1. Home: Explore careers
  2. Clinical engineer

Clinical engineer

Alternative titles for this job include Biomedical engineer, bio-engineer

Clinical engineers apply engineering principles to the research, design and development of healthcare products and equipment.

Average salary (a year)

£35,000 Starter


£50,000 Experienced

Typical hours (a week)

37 to 40 a week

You could work

evenings / weekends on a rota

How to become

Explore the different ways to get into this role.

How to become a clinical engineer

You can get into this job through:

  • a university course
  • an apprenticeship
  • a specialist training programme run by the NHS


You can do a degree to start training as a clinical engineer. Relevant subjects include:

  • biomedical engineering
  • engineering
  • pure or applied physics
  • applied maths
  • computer science

After your degree, you can apply for the postgraduate NHS Scientist Training Programme (STP). During the 3-year programme, you'll be employed and study a postgraduate master's degree at university.

Areas of clinical engineering covered by the programme include:

  • rehabilitation engineering
  • clinical measurement
  • medical device development

There is a lot of competition for places on the STP, so it helps to have relevant experience. You could do some voluntary work in a hospital to get experience of patient contact.

There are also jobs in the private sector for clinical engineers, where you could work your way up to chartered engineer status.

Entry requirements

You'll usually need:

  • 5 GCSEs at grades 9 to 4 (A* to C), or equivalent, including English, maths and science
  • 2 or 3 A levels, or equivalent, including maths and physics

More Information


You could get into this job by completing a Healthcare Science Practitioner Level 6 Degree Apprenticeship.

This takes a minimum of 3 years.

Entry requirements

You'll usually need:

  • 4 or 5 GCSEs at grades 9 to 4 (A* to C) and A levels, or equivalent, for a degree apprenticeship

More Information

Other Routes

If you do not have a degree, you could apply for the NHS Practitioner Training Programme.

During the 3-year programme, you'll be employed and study for an accredited degree in healthcare science (clinical engineering) at university.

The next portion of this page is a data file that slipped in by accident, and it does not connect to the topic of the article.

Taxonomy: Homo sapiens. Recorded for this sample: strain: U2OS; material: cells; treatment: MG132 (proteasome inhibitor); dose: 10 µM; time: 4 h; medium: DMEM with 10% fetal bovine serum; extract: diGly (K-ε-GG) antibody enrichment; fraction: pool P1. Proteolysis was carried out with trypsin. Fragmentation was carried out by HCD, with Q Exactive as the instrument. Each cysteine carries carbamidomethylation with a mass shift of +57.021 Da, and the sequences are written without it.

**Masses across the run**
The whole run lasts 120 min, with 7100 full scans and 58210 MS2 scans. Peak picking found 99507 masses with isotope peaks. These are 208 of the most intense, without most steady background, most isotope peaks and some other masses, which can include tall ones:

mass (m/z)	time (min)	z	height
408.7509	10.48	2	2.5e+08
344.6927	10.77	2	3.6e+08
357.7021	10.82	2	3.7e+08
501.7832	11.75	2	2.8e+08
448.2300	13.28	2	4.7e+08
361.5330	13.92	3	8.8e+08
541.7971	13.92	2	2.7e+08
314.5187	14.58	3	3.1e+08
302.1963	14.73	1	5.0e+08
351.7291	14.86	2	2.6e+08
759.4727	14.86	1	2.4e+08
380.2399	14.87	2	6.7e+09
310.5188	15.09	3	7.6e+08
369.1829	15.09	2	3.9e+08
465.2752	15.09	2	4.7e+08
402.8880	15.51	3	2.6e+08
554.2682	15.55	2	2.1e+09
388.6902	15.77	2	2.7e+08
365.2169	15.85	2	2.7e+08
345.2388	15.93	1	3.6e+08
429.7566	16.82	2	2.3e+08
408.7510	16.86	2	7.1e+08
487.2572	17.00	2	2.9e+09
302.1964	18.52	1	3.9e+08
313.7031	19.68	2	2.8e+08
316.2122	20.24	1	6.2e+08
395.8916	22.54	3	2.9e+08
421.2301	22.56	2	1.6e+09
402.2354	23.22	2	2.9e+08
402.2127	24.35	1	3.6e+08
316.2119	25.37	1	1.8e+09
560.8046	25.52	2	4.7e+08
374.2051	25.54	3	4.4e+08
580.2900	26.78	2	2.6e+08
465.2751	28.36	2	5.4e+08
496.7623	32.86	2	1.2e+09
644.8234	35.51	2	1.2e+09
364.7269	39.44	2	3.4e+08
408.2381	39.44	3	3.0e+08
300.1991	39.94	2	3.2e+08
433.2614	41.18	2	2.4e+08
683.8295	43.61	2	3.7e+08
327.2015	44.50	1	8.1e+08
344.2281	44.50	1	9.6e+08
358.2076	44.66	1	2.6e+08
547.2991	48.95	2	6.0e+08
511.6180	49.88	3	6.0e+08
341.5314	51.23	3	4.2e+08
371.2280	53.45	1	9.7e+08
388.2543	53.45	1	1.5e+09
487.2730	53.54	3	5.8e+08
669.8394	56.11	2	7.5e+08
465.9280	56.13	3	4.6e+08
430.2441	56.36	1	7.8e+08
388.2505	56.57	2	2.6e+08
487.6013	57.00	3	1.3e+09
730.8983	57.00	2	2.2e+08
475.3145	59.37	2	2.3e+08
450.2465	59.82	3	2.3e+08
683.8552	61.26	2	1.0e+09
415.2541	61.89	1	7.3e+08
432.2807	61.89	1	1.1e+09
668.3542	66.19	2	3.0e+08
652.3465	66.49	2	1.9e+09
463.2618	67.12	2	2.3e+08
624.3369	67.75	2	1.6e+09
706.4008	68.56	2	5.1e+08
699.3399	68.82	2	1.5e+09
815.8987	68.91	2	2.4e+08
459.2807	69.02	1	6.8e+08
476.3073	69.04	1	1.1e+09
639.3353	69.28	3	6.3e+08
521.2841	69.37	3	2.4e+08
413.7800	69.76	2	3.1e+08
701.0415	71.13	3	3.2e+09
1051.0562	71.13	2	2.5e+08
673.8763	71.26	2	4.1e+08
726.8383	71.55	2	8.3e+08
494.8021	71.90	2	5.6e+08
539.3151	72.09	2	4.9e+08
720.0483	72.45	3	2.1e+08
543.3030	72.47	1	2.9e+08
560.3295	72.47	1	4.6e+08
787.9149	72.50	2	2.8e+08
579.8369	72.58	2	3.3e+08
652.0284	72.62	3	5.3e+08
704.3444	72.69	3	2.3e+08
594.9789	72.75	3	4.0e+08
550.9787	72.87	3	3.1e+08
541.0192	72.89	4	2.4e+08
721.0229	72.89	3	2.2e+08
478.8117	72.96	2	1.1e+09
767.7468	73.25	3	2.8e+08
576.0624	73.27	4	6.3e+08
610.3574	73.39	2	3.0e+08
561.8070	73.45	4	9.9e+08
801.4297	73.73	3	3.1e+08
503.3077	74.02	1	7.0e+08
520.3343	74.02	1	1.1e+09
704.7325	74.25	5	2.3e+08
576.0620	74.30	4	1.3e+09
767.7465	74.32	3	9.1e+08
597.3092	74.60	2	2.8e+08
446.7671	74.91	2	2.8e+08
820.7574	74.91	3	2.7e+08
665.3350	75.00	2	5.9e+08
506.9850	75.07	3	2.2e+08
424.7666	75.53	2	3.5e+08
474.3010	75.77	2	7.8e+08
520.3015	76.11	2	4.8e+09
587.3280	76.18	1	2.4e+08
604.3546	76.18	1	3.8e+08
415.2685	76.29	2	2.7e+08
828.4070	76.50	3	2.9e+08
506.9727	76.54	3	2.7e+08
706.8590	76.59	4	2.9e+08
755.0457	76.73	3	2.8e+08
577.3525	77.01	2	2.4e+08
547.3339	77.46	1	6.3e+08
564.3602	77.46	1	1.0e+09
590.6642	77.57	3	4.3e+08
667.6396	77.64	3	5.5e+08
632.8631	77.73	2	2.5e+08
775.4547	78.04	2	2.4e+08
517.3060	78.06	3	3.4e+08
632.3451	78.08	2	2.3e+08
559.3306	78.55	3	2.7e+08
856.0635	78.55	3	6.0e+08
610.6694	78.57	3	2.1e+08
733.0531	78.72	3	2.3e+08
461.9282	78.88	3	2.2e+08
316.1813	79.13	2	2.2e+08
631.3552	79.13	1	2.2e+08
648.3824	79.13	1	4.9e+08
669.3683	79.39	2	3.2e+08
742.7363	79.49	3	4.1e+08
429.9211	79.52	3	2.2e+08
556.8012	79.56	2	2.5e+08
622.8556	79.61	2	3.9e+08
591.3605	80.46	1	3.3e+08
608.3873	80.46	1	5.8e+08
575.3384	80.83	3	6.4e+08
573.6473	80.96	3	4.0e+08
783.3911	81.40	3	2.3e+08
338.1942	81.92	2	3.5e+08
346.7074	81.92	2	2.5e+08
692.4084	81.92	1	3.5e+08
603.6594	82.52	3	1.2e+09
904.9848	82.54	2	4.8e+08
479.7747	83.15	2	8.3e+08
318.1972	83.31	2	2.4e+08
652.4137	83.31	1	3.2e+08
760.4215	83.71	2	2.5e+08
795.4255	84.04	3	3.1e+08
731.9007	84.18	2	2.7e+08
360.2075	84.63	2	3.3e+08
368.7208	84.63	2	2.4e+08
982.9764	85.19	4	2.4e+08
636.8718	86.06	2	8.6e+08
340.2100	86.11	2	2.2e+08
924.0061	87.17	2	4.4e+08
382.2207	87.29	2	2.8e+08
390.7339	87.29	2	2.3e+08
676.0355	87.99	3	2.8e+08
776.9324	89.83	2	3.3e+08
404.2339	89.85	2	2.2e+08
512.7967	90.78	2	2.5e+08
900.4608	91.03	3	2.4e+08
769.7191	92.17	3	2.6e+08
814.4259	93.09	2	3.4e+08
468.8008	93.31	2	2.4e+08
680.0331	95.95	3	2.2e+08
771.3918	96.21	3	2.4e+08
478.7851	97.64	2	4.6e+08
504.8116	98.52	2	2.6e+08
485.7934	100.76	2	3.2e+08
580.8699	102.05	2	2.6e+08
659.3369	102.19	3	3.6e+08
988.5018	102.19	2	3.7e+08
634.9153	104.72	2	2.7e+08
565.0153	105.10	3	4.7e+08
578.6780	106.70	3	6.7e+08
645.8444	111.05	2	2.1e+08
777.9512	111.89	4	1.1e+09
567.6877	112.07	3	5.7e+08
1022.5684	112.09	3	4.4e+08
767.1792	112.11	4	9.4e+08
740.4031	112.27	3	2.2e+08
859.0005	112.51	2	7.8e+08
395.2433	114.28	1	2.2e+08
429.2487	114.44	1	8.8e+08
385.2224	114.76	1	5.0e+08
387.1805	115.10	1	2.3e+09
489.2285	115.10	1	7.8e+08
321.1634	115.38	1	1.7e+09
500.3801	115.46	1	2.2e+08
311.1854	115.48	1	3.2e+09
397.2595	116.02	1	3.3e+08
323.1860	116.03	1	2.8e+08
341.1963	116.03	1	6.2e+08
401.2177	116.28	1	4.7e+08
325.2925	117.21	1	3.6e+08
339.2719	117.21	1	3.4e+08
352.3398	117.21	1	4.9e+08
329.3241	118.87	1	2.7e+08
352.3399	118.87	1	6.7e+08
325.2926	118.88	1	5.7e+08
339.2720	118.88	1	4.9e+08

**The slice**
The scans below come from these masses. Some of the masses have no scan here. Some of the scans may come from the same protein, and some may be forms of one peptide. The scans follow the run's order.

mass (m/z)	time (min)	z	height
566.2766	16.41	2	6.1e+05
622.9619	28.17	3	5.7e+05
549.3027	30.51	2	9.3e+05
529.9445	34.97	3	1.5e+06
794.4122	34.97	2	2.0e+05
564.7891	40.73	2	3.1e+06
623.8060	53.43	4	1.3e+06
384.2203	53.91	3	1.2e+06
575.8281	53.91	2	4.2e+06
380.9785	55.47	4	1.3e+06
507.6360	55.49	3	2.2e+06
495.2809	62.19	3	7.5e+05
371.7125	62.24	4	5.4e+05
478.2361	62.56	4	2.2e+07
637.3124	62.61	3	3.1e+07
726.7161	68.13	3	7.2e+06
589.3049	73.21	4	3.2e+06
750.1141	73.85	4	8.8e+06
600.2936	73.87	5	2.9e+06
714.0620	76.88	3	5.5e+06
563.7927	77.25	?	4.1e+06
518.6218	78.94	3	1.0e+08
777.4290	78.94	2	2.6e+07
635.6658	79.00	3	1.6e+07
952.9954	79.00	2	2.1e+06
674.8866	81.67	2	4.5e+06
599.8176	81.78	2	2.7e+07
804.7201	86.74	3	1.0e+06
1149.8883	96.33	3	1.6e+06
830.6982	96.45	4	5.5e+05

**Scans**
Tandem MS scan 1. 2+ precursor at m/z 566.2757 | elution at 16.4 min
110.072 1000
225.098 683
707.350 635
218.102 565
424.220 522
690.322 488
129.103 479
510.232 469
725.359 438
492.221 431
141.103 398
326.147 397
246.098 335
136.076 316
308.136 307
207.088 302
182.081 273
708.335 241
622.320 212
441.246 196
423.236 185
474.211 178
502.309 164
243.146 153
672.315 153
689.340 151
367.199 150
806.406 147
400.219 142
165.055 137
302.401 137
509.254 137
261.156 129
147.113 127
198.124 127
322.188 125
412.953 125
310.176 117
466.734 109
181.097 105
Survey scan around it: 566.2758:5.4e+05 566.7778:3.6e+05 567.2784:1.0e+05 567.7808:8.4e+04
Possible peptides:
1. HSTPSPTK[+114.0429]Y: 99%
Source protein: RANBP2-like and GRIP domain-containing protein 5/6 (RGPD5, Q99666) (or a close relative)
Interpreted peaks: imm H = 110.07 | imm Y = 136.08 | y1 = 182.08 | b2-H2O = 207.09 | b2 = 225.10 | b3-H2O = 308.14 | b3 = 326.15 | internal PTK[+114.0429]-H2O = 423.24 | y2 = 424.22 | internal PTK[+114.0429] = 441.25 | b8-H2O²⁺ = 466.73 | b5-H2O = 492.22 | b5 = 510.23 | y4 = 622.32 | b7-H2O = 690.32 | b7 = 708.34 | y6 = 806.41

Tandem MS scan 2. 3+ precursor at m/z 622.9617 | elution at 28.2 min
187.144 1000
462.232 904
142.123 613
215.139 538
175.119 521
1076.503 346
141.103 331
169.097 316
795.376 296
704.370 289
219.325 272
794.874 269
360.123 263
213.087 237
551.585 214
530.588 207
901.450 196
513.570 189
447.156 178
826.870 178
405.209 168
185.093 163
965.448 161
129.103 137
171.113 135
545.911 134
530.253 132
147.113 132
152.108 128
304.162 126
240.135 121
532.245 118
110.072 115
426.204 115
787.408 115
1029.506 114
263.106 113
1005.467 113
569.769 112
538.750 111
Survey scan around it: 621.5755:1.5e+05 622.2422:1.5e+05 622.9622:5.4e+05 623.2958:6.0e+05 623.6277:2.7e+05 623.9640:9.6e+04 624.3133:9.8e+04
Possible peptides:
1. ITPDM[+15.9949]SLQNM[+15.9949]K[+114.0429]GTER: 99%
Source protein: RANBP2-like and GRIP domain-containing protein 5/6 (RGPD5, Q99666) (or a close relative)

To apply, you'll usually need:

  • 5 GCSE grades 9 to 4 (A* to C) including English language, maths and a science subject
  • at least 2 A levels, including maths or a science like physics

Equivalent qualifications to A levels in science or engineering may be acceptable, for instance T levels or extended diplomas.

More Information


Career tips

When applying for NHS training and apprenticeships, you'll be expected to have an understanding of how NHS values apply in your work.

Further information

You can find out more about becoming a clinical engineer from Health Careers and Institute of Physics and Engineering in Medicine.

What it takes

Find out what skills you’ll use in this role.

What it takes

Skills and knowledge

You'll need:

  • knowledge of engineering science and technology
  • maths knowledge
  • knowledge of computer operating systems, hardware and software
  • design skills and knowledge
  • complex problem-solving skills
  • knowledge of biology
  • knowledge of physics
  • excellent verbal communication skills
  • to be able to use a computer and the main software packages confidently

What you’ll do

Discover the day to day tasks you’ll do in this role.

What you'll do

Day-to-day tasks

As a clinical engineer, you could:

  • develop artificial limbs, using advanced materials
  • build and test medical aids, like heart valves, hearing implants and speech synthesizers
  • design equipment to help doctors try new medical techniques, for example optical instruments for keyhole surgery
  • manage medical equipment, such as scanners, imaging machines and monitoring systems
  • carry out quality assurance checks to make sure equipment is working correctly and safely
  • work closely with other medical professionals and technical staff

Working environment

You could work in an NHS or private hospital, in a laboratory, at a research facility or in a workshop.

Career path and progression

Look at progression in this role and similar opportunities.

Career path and progression

With experience and further training, you could become a consultant, specialising in particular clinical areas, or move into:

  • project management
  • medical research
  • teaching

There are opportunities in both the public and private sectors.

Current opportunities

Find apprenticeships, courses and jobs available near you.

Current opportunities

Apprenticeships In England

Apprentice Clinical Engineer

  • Wage: Competitive salary Annually
  • Location: Herries Road, Sheffield

Courses In England


  • Start date: 01 September 2024
  • Location: Worcester


  • Start date: 01 September 2024
  • Location: THAME

Jobs In the United Kingdom

The Find a job service can help you with your search for jobs and send alerts when new jobs become available.

Skills assessment

Take an assessment to learn more about your skills and the careers that might suit you.

Is this page useful?

Yes No

Thank you for your feedback.

Thank you for your feedback. Click here if you'd like to let us know how we can improve the service.